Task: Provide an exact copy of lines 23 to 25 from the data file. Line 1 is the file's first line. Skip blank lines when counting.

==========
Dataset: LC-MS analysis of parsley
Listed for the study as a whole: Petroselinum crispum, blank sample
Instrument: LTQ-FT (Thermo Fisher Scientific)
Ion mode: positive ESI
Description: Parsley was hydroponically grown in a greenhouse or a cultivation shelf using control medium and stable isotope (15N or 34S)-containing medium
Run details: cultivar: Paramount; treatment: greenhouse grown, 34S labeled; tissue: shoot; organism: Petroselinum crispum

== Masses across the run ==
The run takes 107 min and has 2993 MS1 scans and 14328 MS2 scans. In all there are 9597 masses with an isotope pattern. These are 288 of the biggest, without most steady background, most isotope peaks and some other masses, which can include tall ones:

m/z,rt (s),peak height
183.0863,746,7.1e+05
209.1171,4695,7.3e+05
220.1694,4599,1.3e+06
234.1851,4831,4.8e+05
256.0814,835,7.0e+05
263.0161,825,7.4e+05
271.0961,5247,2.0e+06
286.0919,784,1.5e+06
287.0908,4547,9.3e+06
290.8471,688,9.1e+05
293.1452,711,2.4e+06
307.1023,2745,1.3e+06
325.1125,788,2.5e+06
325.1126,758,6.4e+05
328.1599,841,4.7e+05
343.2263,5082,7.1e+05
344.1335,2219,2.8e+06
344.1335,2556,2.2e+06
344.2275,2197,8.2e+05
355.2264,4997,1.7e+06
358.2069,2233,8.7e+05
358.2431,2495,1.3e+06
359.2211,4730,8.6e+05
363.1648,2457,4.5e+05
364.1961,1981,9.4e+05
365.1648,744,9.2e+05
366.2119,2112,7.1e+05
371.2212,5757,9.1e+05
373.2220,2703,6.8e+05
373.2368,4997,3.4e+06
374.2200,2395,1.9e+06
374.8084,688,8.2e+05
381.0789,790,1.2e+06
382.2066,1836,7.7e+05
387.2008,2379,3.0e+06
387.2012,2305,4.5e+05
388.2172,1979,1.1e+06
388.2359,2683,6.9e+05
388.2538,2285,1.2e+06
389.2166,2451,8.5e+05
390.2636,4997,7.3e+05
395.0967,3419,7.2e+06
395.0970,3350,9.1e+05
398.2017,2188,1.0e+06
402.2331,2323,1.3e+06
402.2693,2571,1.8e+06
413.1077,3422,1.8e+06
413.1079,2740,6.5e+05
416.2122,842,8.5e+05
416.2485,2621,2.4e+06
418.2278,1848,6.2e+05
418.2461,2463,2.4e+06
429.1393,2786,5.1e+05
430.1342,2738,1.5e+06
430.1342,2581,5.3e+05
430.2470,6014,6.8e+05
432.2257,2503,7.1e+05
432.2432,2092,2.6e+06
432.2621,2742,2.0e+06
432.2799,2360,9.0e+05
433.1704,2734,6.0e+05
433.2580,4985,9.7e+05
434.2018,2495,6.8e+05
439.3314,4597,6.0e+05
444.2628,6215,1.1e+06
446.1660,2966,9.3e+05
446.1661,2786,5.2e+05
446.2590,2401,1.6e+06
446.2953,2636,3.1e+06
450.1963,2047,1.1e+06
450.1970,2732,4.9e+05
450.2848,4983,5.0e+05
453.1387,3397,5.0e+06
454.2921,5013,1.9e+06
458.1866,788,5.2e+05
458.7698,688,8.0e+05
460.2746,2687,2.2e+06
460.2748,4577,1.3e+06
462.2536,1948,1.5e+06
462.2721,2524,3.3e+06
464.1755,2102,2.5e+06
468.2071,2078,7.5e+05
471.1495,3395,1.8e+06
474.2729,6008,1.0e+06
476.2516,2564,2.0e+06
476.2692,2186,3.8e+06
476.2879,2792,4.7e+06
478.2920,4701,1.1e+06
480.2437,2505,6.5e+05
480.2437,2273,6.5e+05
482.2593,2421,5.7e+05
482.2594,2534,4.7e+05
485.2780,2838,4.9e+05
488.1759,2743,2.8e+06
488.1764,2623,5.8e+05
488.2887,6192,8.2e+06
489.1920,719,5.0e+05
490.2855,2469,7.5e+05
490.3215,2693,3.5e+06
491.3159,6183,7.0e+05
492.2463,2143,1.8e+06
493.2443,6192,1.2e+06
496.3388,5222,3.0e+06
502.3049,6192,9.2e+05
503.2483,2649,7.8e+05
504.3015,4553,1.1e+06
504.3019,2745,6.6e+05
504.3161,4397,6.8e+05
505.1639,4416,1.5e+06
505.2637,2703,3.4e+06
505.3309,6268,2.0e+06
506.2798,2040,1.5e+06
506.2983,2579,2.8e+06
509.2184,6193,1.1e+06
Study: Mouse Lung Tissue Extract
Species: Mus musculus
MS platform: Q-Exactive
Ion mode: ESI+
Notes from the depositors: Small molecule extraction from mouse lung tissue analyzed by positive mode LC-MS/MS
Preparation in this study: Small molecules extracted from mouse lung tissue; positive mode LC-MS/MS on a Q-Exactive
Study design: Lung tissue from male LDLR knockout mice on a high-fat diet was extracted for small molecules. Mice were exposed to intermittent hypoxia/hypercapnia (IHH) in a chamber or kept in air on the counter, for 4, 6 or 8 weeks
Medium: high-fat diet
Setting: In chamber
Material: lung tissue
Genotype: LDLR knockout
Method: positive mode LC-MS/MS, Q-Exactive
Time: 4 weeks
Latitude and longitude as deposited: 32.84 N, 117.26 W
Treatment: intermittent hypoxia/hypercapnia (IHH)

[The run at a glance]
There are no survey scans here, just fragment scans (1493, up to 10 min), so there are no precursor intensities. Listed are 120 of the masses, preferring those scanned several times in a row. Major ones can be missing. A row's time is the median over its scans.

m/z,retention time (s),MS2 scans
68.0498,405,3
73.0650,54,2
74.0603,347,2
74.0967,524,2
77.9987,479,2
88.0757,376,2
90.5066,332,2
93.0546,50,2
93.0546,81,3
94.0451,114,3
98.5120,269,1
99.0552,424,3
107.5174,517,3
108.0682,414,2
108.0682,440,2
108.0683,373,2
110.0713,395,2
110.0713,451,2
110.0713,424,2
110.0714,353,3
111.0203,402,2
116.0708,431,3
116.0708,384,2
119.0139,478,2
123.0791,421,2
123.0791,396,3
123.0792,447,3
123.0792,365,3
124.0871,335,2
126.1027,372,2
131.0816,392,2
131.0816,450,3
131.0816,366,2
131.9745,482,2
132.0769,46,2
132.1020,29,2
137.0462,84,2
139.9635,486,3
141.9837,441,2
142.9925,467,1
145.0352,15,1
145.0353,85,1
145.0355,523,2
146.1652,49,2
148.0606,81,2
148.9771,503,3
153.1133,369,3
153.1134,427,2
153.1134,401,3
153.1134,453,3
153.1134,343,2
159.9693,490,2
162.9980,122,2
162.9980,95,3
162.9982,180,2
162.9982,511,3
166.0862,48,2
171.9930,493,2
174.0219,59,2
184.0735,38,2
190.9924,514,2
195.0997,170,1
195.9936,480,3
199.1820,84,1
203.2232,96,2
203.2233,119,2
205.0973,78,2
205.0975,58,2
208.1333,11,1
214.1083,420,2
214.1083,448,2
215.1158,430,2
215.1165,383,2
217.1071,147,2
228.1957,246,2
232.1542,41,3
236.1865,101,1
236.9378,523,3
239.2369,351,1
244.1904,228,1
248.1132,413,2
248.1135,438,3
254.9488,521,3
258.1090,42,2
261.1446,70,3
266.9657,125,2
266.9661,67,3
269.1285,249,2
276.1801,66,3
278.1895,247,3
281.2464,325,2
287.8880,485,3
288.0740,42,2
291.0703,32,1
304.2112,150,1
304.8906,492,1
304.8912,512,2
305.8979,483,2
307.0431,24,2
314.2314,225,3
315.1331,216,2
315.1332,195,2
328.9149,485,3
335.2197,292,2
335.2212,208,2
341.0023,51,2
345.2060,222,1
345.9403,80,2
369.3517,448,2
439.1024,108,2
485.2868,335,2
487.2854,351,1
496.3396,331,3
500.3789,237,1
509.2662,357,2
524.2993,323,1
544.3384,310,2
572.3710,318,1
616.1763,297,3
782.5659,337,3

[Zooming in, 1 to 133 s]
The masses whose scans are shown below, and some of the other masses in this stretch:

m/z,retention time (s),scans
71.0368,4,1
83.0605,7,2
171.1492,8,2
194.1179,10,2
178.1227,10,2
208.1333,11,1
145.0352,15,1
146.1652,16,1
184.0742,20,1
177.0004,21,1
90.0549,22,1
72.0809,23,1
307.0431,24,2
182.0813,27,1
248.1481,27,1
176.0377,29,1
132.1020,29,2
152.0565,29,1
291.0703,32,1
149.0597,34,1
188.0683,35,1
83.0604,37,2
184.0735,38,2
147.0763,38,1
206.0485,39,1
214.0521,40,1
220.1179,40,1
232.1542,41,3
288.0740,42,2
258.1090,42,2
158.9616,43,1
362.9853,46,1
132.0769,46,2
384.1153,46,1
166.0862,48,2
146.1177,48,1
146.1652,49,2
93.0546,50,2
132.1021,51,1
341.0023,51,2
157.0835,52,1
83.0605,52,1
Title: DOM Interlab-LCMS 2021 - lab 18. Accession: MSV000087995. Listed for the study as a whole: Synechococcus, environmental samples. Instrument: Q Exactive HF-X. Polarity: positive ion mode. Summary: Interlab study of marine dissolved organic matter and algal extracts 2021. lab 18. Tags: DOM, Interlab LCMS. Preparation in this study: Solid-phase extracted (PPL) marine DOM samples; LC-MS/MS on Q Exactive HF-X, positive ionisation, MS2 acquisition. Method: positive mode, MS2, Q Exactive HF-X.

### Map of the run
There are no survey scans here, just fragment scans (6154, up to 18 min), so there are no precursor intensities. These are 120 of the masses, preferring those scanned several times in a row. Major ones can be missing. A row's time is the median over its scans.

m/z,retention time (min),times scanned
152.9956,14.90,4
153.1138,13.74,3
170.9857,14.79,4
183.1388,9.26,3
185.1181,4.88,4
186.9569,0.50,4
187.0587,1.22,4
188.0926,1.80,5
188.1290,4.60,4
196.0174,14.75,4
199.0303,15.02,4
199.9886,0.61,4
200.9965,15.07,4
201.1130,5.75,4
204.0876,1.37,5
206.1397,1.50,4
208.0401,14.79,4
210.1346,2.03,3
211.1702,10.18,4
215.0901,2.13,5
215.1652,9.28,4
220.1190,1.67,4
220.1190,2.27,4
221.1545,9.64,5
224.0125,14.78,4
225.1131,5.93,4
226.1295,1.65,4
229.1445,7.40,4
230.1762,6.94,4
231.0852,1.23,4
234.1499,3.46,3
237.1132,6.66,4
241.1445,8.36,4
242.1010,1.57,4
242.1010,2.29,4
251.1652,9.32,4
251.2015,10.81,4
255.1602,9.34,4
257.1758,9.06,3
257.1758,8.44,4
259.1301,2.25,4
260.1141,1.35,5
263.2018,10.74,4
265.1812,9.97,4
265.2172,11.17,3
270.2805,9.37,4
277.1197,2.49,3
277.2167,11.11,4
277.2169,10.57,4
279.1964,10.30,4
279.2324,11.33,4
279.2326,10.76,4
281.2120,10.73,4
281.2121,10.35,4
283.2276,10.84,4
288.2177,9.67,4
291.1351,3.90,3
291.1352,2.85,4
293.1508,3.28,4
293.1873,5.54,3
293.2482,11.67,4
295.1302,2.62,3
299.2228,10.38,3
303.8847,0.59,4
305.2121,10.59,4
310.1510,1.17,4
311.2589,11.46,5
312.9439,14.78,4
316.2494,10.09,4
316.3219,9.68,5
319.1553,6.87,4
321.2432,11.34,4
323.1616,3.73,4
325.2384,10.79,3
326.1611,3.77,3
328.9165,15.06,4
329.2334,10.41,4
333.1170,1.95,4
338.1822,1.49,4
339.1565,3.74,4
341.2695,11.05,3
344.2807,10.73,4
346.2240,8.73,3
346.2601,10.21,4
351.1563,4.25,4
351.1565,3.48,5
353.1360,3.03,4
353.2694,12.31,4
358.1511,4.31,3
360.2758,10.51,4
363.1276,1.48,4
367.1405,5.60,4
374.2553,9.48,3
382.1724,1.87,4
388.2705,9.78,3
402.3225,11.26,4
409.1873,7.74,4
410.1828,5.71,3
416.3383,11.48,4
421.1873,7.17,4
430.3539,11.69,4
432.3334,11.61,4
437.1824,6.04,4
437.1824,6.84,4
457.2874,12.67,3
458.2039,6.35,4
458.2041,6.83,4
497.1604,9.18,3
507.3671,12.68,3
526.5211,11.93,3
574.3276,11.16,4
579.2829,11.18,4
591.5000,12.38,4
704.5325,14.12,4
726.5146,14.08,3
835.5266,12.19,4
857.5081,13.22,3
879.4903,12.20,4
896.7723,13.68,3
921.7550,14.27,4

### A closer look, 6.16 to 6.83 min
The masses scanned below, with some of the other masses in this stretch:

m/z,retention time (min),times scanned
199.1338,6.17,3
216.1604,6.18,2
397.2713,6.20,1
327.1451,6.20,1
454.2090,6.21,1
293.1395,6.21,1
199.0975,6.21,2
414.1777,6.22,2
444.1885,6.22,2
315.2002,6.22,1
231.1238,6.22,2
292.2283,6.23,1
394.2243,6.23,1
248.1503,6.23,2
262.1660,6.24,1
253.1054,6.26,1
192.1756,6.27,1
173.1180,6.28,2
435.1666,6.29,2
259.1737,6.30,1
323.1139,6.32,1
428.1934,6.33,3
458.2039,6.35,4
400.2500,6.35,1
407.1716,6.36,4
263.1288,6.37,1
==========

325.1126,758,6.4e+05
328.1599,841,4.7e+05
343.2263,5082,7.1e+05